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  • Overview

    When are my staff working and when are they not working?

    There have been two recently reported cases concerning what is deemed to be working time.  One concerned sheltered housing wardens, the other Spanish technicians.  But both will be of interest to care sector employers as they could effect how you pay your staff, whether now or after the introduction of the living wage in April 2016.

    Is travelling the same as working?

    The first case concerns employees who do not have a fixed place of work and who spend their working time travelling between different sites.  This could be particularly relevant for domiciliary care providers who employ carers to care for numerous different elderly and vulnerable people in their homes.

    The claimants were Spanish technicians who installed and maintained security equipment at various client sites.  Each technician used a company vehicle to travel from their homes to different sites and then return home at the end of the day. 

    Their employer did not regard the journey from home to the first assignment, and from the last assignment to home, as working time.  They treated the working day as starting from the time the technician arrived at their first assignment and ending when they left the last assignment.  The technicians brought a complaint that their journey from home and journey to home should be treated as working time for the purposes of the Working Time Directive.

    The European Court of Justice agreed and found that their working time started when they left home and finished when they returned home.  The court found in their favour because travelling was an integral part of being a peripatetic (travelling) worker and when such workers have to travel to a customer designated by the employer, they must be considered to be at work. 

    So UK employers of travelling employees now need to take into account these journeys when calculating their employees’ working time for the purposes of the Working Time Regulations (WTR) to ensure that they are still compliant with employees’ rights to:     

    •  work no more than an average of 48 hours a week (unless they have signed an op out);
    •  a daily rest break of 11 hours; and
    •  a weekly rest break of 24 hours.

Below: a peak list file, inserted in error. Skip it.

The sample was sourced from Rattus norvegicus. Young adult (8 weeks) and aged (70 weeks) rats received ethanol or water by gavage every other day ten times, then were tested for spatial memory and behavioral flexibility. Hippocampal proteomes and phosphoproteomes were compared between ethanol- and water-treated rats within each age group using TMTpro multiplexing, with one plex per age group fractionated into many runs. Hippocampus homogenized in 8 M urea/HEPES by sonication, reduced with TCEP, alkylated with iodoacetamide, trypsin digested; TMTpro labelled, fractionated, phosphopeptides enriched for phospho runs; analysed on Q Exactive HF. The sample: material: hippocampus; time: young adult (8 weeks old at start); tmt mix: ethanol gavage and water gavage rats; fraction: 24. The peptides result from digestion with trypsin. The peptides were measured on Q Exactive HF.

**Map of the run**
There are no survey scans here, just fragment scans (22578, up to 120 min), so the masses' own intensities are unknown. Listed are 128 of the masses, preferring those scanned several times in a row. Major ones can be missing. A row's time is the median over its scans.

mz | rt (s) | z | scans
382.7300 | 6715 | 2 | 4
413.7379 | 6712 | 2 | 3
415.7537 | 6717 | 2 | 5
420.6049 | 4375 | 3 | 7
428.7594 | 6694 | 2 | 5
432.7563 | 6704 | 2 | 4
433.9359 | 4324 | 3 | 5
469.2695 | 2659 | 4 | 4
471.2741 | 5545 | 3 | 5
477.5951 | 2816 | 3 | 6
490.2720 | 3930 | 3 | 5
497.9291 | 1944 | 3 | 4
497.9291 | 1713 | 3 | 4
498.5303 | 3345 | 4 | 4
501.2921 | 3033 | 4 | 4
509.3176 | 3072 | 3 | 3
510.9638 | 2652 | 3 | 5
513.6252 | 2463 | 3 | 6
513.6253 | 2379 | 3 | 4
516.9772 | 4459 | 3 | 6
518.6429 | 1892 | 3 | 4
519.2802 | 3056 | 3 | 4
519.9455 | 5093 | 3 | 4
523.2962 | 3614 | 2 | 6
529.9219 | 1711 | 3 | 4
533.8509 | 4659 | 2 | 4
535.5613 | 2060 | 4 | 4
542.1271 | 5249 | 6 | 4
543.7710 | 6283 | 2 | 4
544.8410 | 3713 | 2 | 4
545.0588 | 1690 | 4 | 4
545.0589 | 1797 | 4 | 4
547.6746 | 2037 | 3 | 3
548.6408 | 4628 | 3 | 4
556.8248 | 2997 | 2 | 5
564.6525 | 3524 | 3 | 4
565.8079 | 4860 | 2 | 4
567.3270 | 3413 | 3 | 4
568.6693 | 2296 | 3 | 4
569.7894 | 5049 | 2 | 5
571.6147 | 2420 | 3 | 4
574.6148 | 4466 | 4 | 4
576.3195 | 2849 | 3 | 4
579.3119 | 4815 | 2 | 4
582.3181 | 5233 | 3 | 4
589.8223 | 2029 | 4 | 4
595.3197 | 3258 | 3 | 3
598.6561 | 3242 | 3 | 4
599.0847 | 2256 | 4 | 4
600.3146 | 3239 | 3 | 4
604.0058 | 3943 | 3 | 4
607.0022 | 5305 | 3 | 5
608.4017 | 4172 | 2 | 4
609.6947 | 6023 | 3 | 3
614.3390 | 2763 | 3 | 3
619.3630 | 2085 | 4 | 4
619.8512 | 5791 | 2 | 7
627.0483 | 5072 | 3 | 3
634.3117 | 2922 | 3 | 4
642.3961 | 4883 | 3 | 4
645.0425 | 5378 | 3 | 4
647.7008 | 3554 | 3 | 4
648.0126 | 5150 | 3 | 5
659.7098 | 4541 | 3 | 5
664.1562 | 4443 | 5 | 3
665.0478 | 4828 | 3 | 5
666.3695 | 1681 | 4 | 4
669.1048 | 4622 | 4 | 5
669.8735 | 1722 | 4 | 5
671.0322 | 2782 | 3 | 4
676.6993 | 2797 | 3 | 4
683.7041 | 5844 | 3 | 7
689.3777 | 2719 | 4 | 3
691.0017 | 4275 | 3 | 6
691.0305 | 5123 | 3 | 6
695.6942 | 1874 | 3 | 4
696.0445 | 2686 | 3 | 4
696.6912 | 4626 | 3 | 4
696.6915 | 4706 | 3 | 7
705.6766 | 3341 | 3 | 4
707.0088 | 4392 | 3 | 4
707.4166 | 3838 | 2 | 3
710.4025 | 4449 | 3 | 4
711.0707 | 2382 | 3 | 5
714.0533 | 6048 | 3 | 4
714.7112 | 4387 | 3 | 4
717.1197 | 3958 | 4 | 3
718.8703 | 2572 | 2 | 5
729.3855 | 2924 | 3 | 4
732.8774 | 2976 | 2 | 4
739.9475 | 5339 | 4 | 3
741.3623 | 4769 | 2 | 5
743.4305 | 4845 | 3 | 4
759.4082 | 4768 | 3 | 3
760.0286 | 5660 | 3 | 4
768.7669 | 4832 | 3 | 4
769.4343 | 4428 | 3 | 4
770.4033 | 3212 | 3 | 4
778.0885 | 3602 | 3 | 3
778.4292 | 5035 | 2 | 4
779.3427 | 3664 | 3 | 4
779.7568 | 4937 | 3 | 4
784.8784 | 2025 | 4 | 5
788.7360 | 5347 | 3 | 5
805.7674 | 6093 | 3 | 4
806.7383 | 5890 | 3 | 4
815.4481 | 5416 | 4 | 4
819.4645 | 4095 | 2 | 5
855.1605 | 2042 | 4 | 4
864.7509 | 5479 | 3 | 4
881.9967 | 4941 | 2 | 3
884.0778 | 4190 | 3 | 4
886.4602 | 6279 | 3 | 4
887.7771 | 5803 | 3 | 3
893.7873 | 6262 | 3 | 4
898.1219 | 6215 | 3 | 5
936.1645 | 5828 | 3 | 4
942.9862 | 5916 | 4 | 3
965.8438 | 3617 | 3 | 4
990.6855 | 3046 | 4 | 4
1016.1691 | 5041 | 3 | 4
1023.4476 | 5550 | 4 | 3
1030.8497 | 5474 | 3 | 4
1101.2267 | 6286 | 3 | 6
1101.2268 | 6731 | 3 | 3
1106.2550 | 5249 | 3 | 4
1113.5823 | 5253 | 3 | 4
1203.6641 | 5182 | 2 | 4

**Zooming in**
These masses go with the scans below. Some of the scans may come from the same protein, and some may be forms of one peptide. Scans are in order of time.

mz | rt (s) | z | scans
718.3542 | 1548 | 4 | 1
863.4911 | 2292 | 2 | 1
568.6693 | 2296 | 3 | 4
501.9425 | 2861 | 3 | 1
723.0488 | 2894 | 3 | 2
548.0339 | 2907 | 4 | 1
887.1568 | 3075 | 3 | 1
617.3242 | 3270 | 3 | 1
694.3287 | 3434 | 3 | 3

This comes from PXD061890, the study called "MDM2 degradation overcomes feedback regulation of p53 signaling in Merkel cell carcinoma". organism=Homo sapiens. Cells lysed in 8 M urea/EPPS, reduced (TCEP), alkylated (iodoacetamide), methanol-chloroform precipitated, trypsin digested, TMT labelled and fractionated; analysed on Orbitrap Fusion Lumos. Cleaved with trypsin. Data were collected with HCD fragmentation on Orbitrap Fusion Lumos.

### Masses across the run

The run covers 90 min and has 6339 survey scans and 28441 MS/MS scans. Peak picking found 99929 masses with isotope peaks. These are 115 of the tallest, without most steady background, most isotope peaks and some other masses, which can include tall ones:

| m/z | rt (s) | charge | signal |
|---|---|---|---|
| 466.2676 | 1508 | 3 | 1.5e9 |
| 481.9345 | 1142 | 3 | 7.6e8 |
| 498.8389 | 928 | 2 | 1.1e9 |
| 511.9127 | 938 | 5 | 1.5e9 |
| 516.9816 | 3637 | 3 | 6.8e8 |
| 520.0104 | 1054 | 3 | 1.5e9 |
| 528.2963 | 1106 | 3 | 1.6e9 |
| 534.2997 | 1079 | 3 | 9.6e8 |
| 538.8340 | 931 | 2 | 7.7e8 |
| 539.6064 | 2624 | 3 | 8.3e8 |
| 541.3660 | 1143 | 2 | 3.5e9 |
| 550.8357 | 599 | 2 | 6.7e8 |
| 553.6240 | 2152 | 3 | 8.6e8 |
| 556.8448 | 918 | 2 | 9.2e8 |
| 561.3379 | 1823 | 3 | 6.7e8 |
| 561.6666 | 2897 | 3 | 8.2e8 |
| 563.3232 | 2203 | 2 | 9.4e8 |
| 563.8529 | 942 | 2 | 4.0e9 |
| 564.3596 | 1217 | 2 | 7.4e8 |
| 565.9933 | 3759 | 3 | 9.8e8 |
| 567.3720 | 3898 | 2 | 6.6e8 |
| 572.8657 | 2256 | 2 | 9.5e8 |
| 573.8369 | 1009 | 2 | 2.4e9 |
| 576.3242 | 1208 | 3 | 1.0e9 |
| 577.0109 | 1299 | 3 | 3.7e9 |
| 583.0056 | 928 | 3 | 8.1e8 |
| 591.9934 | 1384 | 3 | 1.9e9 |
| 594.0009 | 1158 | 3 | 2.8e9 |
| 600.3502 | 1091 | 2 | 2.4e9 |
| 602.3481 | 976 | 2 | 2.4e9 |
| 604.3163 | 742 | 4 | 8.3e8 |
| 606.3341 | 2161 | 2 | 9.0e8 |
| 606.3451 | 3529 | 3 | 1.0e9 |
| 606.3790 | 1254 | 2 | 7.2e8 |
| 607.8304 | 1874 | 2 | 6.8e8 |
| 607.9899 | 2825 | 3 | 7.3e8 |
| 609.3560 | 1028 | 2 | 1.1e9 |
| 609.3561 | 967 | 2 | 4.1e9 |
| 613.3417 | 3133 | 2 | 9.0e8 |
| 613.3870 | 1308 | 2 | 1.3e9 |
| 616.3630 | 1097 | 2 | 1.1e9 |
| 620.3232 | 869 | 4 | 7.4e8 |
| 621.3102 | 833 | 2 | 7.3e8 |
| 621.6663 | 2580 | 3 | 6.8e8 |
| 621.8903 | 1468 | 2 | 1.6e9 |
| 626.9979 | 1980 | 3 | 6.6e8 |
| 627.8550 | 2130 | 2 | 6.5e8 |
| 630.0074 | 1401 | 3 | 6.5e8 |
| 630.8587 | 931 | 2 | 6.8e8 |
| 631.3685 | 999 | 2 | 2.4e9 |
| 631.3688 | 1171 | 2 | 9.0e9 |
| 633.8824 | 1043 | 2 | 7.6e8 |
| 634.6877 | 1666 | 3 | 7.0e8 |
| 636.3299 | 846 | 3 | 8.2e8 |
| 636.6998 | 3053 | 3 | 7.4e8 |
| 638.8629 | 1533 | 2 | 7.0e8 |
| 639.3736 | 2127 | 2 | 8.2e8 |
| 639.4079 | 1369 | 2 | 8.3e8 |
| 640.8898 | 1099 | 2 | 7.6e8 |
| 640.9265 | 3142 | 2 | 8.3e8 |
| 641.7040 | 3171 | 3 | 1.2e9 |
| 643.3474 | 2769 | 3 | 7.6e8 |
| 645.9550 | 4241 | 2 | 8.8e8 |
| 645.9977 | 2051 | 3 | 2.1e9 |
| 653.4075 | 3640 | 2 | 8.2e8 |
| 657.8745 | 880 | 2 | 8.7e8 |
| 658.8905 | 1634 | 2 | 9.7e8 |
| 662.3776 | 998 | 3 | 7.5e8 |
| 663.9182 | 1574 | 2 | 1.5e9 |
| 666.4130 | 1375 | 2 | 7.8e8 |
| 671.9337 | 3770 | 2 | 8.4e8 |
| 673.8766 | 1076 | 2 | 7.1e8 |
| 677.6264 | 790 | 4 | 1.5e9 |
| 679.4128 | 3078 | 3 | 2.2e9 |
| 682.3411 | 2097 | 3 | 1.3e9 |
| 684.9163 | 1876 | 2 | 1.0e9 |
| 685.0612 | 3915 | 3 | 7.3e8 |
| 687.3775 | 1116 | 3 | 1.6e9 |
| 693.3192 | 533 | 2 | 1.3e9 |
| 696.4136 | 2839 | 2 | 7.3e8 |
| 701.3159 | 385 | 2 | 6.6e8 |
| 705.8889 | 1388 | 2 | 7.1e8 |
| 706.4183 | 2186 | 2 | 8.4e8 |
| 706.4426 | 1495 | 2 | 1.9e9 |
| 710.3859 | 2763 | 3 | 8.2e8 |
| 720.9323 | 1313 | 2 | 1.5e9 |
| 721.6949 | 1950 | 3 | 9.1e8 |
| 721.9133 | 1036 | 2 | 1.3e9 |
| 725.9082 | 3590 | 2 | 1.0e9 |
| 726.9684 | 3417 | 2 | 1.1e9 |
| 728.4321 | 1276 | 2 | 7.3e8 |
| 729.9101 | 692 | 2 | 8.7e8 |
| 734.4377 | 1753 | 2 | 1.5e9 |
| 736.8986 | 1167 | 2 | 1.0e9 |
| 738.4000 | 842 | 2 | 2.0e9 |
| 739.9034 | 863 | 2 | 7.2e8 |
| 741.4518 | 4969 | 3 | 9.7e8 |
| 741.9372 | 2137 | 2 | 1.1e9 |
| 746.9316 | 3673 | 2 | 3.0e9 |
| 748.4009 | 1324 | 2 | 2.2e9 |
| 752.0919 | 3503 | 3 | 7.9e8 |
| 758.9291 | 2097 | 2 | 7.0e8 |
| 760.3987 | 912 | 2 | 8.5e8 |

This case may also be relevant when determining working time for minimum wage purposes.  The definitions of working time in the WTR and in the Minimum Wage Regulations are different, but this case could be cited in future litigation concerning what counts as working time for minimum wage purposes by travelling employees. 

    Some domiciliary care providers do not count time travelling between appointments, as well as the journeys from home and to home, as working time for minimum wage purposes and so only pay employees for the time spent providing care.  But if an employee’s working time for minimum wage purposes is subsequently deemed to include time spent travelling, then those employees may not be receiving the minimum wage. 

    My view is that it is only a matter of time before we have a ruling that time spent travelling between appointments should count as working time for minimum wage purposes and that this European case as another small step in that direction.

    Is a sleeping worker working?

    The second case is the latest in a series of case about whether workers who are ‘on call’, that is not actively working, and even asleep, were entitled to be paid the minimum wage during that time.  This case would be of interest to all employers who have staff on-call during the night. 

    The claimants were sheltered housing wardens in accommodation units for vulnerable people.  Their core hours were 08:30 to 17:30 Monday to Friday.  On four nights a week the claimants were required be in their tied accommodation units throughout the night and to respond if the central alarm system was activated.  They were entitled to claim time off in lieu or overtime payments if they were called out during the night, which rarely occurred. 

    The claimants claimed that the time when they were on-call four nights a week was working time for which they were entitled to be paid.  The good news for employers is that the Employment Appeal Tribunal (EAT) ruled that this did not count as working time. 

    The EAT held that on-call hours would only count as working time where an employee is required to work throughout the night as part of their core contractual duties.  Examples include a nurse dealing with telephone queries during the night.  In these cases the employee is considered to be actually working throughout the whole period.

    However the EAT said this was an on-call case where the worker’s main job is separate from and is not carried out at the same time as the on-call period.  This category is likely to include jobs where the workers are required to sleep on the premises, such as a housekeeper.  In these cases the worker is deemed to be working only when the worker is awake for the purposes of working.

    So there’s an easy distinction to put into practice! But joking aside, it does give some guidance to employers of the types of scenarios where employees who are on-call will not be able to claim that the time should count working time for minimum wage purposes.  Hopefully future cases will add more clarity to this guidance.

    If you would like to further discuss any information detailed above, please contact Associate Ben Stepney from our Employment team.

    First published in January 2016 by Caring UK.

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